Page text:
Before I went to work this morning, I watched the most amazing documentary.
It was last night’s Panorama, which claimed that a Murdoch owned company paid computer hackers to steal the codes of the smart cards used by now defunct rival On Digital and publish them on the internet so pirates could watch their shows for nothing.
Here it is on iplayer.
If you haven’t seen it already, watch it now. The story is so bizarre it feels like something that belongs in a Hollywood thriller rather than a news and current affairs programme. However, the level of detail suggests more than a grain of truth – watch it for yourself and decide.
The programme got me very excited as I’ve been obsessed with Murdoch for the past few days. Obviously, the Sunday Times (one of his papers) ran a story about how wealthy donors to the Tory Party pay as much as £250,000 to have dinner with Dave.
I rather liked this:
The fact that Murdoch ran such a critical article about the party he openly supports has been seen by many as a sign that he wants the Government to pull its finger out about the Sky deal (which I’ll talk about in a minute) – which won’t be helped by the Panorama programme shown yesterday. Ofcom must judge whether Murdoch is a “fit and proper” person to run a TV station – what do you think?
Before all this kicked off, I’ve had Murdoch on the brain as I’ve recently been teaching some of the students about him- it’s for a unit on media regulation and you can’t really discuss the subject without discussing Rupert Murdoch. It’s like discussing the Queen without making reference to Buckingham Palace or the Corgis.
I began the lessons last week with a presentation called “Don’t Mess with Murdoch”, which basically tells the story of his bid to control all of BSkyB – Uncle Rupert currently only owns 39 per cent and wants 100 per cent ownership of the business he set up back in the late 80s. It’s quite a complex story and I was impressed by how well the students engaged with it – they especially enjoyed having a very noisy debate about whether or not Murdoch should be allowed to own all of Sky.
The deal has been a major news story since the end of 2010, when Business Secretary Vince Cable got himself into major hot water for slagging off Murdoch to some under cover journalists from the Telegraph – posh totty + gentleman of a certain age = major scoop.
Poor old Vince. He was sent packing for not being impartial by Dave “it’ll cost you £250,000 for dinner with me & Sam” Cameron and the BSkyB deal was handed over to super smooth Culture and Media Secretary Jeremy Hunt, a well known fan of all things Murdoch related.
Here are a selection of Jeremy’s utterances.
So the message coming over loud and clear from Dave and the gang was that you were not impartial if you didn’t like Murdoch and said so. However, if you publicly sang his praises you were “impartial” enough to decide whether or not he should effectively control 47 percent of the UK’s commercial TV output, including a major news channel.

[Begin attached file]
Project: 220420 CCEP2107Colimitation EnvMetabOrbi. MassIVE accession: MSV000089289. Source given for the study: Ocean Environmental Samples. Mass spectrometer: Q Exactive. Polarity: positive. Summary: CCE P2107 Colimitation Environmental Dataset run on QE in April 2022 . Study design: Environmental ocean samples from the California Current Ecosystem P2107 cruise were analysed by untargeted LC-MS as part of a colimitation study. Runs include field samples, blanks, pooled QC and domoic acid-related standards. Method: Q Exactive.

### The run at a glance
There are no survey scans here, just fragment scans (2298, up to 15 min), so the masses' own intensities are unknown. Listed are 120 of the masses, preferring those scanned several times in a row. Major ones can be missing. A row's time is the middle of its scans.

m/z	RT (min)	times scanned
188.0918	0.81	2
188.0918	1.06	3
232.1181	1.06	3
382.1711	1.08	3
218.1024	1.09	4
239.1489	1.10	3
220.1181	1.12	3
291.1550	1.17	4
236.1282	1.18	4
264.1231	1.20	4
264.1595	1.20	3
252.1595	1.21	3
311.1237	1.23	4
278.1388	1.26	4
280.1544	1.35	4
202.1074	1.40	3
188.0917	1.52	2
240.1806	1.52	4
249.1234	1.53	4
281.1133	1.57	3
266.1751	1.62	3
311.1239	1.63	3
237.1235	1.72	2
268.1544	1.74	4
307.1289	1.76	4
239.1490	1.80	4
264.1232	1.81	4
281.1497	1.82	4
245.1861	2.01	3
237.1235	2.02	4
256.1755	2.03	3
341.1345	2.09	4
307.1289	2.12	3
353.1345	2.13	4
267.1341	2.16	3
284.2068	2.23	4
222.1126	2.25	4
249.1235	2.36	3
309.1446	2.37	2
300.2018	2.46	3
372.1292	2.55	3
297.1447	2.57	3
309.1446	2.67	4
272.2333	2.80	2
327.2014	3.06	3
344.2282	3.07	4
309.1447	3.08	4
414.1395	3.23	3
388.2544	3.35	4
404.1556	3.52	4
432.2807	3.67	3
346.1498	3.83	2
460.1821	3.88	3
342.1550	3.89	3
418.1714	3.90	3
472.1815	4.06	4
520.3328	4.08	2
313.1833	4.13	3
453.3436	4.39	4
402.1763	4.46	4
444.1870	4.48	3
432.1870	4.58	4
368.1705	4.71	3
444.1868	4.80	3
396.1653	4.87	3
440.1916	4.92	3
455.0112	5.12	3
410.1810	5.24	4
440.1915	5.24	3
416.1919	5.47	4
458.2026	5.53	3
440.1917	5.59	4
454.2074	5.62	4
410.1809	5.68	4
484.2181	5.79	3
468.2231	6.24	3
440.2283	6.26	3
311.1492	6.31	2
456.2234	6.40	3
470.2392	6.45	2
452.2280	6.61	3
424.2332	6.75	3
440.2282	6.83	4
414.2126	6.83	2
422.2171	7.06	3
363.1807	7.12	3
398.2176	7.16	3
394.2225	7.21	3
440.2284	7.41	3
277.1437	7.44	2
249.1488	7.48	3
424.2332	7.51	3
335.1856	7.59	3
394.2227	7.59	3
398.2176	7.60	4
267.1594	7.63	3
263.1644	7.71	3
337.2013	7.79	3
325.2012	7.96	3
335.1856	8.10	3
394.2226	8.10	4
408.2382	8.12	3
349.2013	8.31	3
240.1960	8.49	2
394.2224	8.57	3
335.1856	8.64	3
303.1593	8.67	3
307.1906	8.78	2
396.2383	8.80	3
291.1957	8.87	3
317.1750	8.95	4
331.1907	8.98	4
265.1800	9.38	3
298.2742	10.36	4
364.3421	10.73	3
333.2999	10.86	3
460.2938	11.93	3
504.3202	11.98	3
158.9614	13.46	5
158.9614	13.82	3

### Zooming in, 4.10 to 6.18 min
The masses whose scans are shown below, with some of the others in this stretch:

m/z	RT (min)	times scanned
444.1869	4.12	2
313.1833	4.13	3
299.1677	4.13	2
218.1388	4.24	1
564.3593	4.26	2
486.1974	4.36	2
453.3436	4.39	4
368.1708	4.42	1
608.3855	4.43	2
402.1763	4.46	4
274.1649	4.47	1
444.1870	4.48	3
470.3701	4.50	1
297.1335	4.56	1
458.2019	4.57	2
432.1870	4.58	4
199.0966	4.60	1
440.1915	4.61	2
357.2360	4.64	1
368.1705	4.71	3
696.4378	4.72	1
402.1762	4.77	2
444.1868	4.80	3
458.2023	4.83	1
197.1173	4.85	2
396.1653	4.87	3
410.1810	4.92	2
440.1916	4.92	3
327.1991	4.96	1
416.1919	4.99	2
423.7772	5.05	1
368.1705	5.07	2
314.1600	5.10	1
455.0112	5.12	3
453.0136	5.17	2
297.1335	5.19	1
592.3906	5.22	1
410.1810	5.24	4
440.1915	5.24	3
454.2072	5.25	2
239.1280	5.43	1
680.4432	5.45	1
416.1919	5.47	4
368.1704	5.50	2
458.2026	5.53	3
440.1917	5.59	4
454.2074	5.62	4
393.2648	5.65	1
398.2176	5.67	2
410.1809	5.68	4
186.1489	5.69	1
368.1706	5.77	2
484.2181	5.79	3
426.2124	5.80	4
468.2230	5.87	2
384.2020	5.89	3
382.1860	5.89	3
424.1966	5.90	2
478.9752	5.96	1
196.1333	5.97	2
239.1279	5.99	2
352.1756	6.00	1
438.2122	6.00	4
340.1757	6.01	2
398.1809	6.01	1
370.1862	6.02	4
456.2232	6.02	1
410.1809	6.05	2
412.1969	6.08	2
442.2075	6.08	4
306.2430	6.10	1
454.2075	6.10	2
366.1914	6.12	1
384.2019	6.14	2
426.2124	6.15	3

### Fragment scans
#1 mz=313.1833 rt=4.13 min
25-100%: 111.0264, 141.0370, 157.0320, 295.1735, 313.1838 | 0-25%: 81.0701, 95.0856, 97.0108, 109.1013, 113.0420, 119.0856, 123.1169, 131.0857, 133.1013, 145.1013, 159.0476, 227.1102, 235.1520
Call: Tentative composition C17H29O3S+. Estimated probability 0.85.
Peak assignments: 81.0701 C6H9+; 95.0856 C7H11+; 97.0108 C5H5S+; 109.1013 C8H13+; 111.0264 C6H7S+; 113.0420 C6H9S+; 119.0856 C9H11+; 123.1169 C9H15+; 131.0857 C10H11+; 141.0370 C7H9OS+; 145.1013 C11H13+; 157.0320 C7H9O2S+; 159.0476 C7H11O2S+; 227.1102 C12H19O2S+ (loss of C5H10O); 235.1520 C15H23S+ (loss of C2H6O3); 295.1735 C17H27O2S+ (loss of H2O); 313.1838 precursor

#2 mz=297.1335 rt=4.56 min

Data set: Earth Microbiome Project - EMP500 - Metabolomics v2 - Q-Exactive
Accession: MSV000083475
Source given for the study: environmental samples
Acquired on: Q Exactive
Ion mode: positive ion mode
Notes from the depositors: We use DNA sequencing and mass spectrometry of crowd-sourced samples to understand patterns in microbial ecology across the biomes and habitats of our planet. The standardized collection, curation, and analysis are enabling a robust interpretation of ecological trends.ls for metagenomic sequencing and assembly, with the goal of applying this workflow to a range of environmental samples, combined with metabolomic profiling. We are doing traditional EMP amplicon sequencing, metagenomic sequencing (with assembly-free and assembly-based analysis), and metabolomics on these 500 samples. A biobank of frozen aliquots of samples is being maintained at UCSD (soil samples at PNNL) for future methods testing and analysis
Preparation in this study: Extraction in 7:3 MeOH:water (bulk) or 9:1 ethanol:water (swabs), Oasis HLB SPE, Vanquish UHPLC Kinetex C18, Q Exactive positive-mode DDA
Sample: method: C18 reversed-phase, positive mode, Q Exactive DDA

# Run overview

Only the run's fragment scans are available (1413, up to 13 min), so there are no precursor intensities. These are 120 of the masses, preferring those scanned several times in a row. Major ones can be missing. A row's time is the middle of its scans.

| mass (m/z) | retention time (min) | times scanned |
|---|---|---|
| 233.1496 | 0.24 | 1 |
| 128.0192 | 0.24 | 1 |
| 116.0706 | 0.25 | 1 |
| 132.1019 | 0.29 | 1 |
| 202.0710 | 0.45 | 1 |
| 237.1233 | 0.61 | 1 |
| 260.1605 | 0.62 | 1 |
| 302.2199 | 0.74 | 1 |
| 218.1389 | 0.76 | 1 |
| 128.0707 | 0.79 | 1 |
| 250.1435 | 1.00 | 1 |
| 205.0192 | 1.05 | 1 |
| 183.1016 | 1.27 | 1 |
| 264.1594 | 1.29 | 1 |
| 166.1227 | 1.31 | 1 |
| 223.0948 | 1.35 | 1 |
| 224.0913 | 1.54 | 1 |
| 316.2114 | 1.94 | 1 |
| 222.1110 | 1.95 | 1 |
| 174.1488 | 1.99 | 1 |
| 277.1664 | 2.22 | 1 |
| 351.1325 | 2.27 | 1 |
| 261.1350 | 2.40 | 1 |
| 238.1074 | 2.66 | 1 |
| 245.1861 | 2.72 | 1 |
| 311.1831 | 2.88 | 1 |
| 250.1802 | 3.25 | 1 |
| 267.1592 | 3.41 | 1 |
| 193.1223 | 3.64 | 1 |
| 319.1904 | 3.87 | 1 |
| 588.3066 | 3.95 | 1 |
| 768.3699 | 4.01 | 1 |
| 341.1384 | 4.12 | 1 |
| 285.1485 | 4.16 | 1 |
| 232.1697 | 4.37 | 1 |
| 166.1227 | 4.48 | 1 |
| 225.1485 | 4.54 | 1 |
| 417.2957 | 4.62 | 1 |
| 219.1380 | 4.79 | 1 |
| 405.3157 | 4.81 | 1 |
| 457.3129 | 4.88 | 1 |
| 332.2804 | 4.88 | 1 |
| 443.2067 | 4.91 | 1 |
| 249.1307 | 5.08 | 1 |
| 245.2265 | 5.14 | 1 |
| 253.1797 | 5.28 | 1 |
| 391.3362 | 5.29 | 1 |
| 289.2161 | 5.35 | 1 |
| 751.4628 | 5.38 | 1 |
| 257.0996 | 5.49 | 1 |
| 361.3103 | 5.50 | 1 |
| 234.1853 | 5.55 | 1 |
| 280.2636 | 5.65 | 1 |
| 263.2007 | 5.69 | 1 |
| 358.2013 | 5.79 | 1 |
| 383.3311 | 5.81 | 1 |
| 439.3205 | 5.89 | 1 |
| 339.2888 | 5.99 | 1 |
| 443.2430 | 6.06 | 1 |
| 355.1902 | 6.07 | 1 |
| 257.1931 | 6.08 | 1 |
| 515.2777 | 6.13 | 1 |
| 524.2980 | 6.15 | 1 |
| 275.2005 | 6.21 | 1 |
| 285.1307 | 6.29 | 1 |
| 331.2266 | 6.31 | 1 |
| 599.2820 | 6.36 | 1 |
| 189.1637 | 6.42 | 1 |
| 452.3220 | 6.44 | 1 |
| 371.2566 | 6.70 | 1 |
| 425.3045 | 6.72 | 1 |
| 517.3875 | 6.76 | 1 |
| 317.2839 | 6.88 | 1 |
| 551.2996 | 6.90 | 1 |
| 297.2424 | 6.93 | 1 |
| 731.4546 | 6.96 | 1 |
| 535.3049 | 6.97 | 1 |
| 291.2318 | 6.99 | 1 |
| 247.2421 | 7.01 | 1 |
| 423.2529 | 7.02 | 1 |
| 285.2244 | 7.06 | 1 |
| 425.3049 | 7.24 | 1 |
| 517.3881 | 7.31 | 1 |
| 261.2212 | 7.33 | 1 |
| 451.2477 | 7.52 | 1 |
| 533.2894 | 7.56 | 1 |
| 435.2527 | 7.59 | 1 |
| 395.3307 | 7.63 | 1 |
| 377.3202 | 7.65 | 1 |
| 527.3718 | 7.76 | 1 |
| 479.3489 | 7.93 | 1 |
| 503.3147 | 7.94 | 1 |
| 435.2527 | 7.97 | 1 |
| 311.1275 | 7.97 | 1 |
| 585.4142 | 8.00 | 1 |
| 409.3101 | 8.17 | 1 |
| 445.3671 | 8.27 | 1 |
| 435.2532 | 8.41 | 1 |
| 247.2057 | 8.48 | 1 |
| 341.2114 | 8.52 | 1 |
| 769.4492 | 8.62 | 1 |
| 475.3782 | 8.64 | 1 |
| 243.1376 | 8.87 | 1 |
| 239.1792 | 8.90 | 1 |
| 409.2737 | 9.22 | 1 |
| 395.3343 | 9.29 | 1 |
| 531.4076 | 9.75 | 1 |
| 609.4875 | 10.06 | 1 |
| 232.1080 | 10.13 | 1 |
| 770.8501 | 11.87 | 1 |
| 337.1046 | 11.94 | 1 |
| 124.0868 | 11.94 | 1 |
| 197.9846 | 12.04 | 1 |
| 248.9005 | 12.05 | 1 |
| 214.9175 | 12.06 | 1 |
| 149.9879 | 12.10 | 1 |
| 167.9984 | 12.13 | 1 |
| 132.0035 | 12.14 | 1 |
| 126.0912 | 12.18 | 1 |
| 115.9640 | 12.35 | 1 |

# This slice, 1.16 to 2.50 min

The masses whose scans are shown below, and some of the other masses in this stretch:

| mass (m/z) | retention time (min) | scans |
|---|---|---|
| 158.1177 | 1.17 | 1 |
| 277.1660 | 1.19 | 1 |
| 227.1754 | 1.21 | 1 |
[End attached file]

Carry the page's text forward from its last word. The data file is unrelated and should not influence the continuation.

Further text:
What is especially worrying, is that a 100 per cent Murdoch owned Sky could become a British Fox News, whose slogan “fair and balanced” (real meaning right-wing and biased) has a genuinely Orwellian air to it.
Four legs good; two legs better!
Some argue that Murdoch should never have been allowed to own a TV station in the first place, largely because he owns way too many newspapers.
His very ownership of a TV company makes a mockery of the cross media ownership laws set up by the 1990 Broadcasting Act – itself reviled as a piece of soft touch Thatcherite regulation – which states that a newspaper owner can only take a 20 per cent stake in a TV company. At the time, this referred to ITV companies; Five didn’t exist until the 90s and Channel 4 is of course a “corporation” – http://www.channel4.com/info/corporate/legal/about-channel-4
Basically, the fact Murdoch was allowed to run Sky in the first place dates back to his special relationship with a special lady.
Ah, don’t you just love em! Murdoch was just the kind of rough and ready chap that made Mrs T come over all tingly. Actually, Murdoch is quite posh – he went to the Australian equivalent of Eton – and his dad was a major newspaper owner, but he likes to give the impression that he is some sort of anti-establishment, free market buccaneer.
Anyway, the fact of the matter is that his behaviour was totally on message back in Thatcher’s Britain.
Look what he did to the print unions in the mid 80s who DARED to try and defend their jobs when Murdoch used the excuse of “new technology” for mass redundancies:
Not a million miles from what the Tory Government did to the miners; in other words use the police to sort out a dispute between an employer and their workforce.
Murdoch was also quick to bash Mrs T’s most hated institution – the BBC. He famously laid into the corporation and its values at the Edinburgh TV festival in 1989; his sentiments were echoed more recently by a speech given there by his son James, as discussed here:
So although he is an old codger of 81, Murdoch is essentially the poster boy for the modern media industry; media is not about the public good, or art, or truth, or innovation, or even entertainment. It is about making money. As much money as is humanly possible. And if a few rules get broken on the way, who cares. Keep the politicians sweet and they will turn a blind eye – after all, who wouldn’t want an invite to the Murdoch summer party. Everyone’s who’s anyone is invited, from Cameron to Clarkie via Clegg and even Miliband too. What larks!
I’ll leave you now with a rather fantastic bit of extra reading, Adam Curtis’s blog post on Murdoch:
Fit and proper, my arse….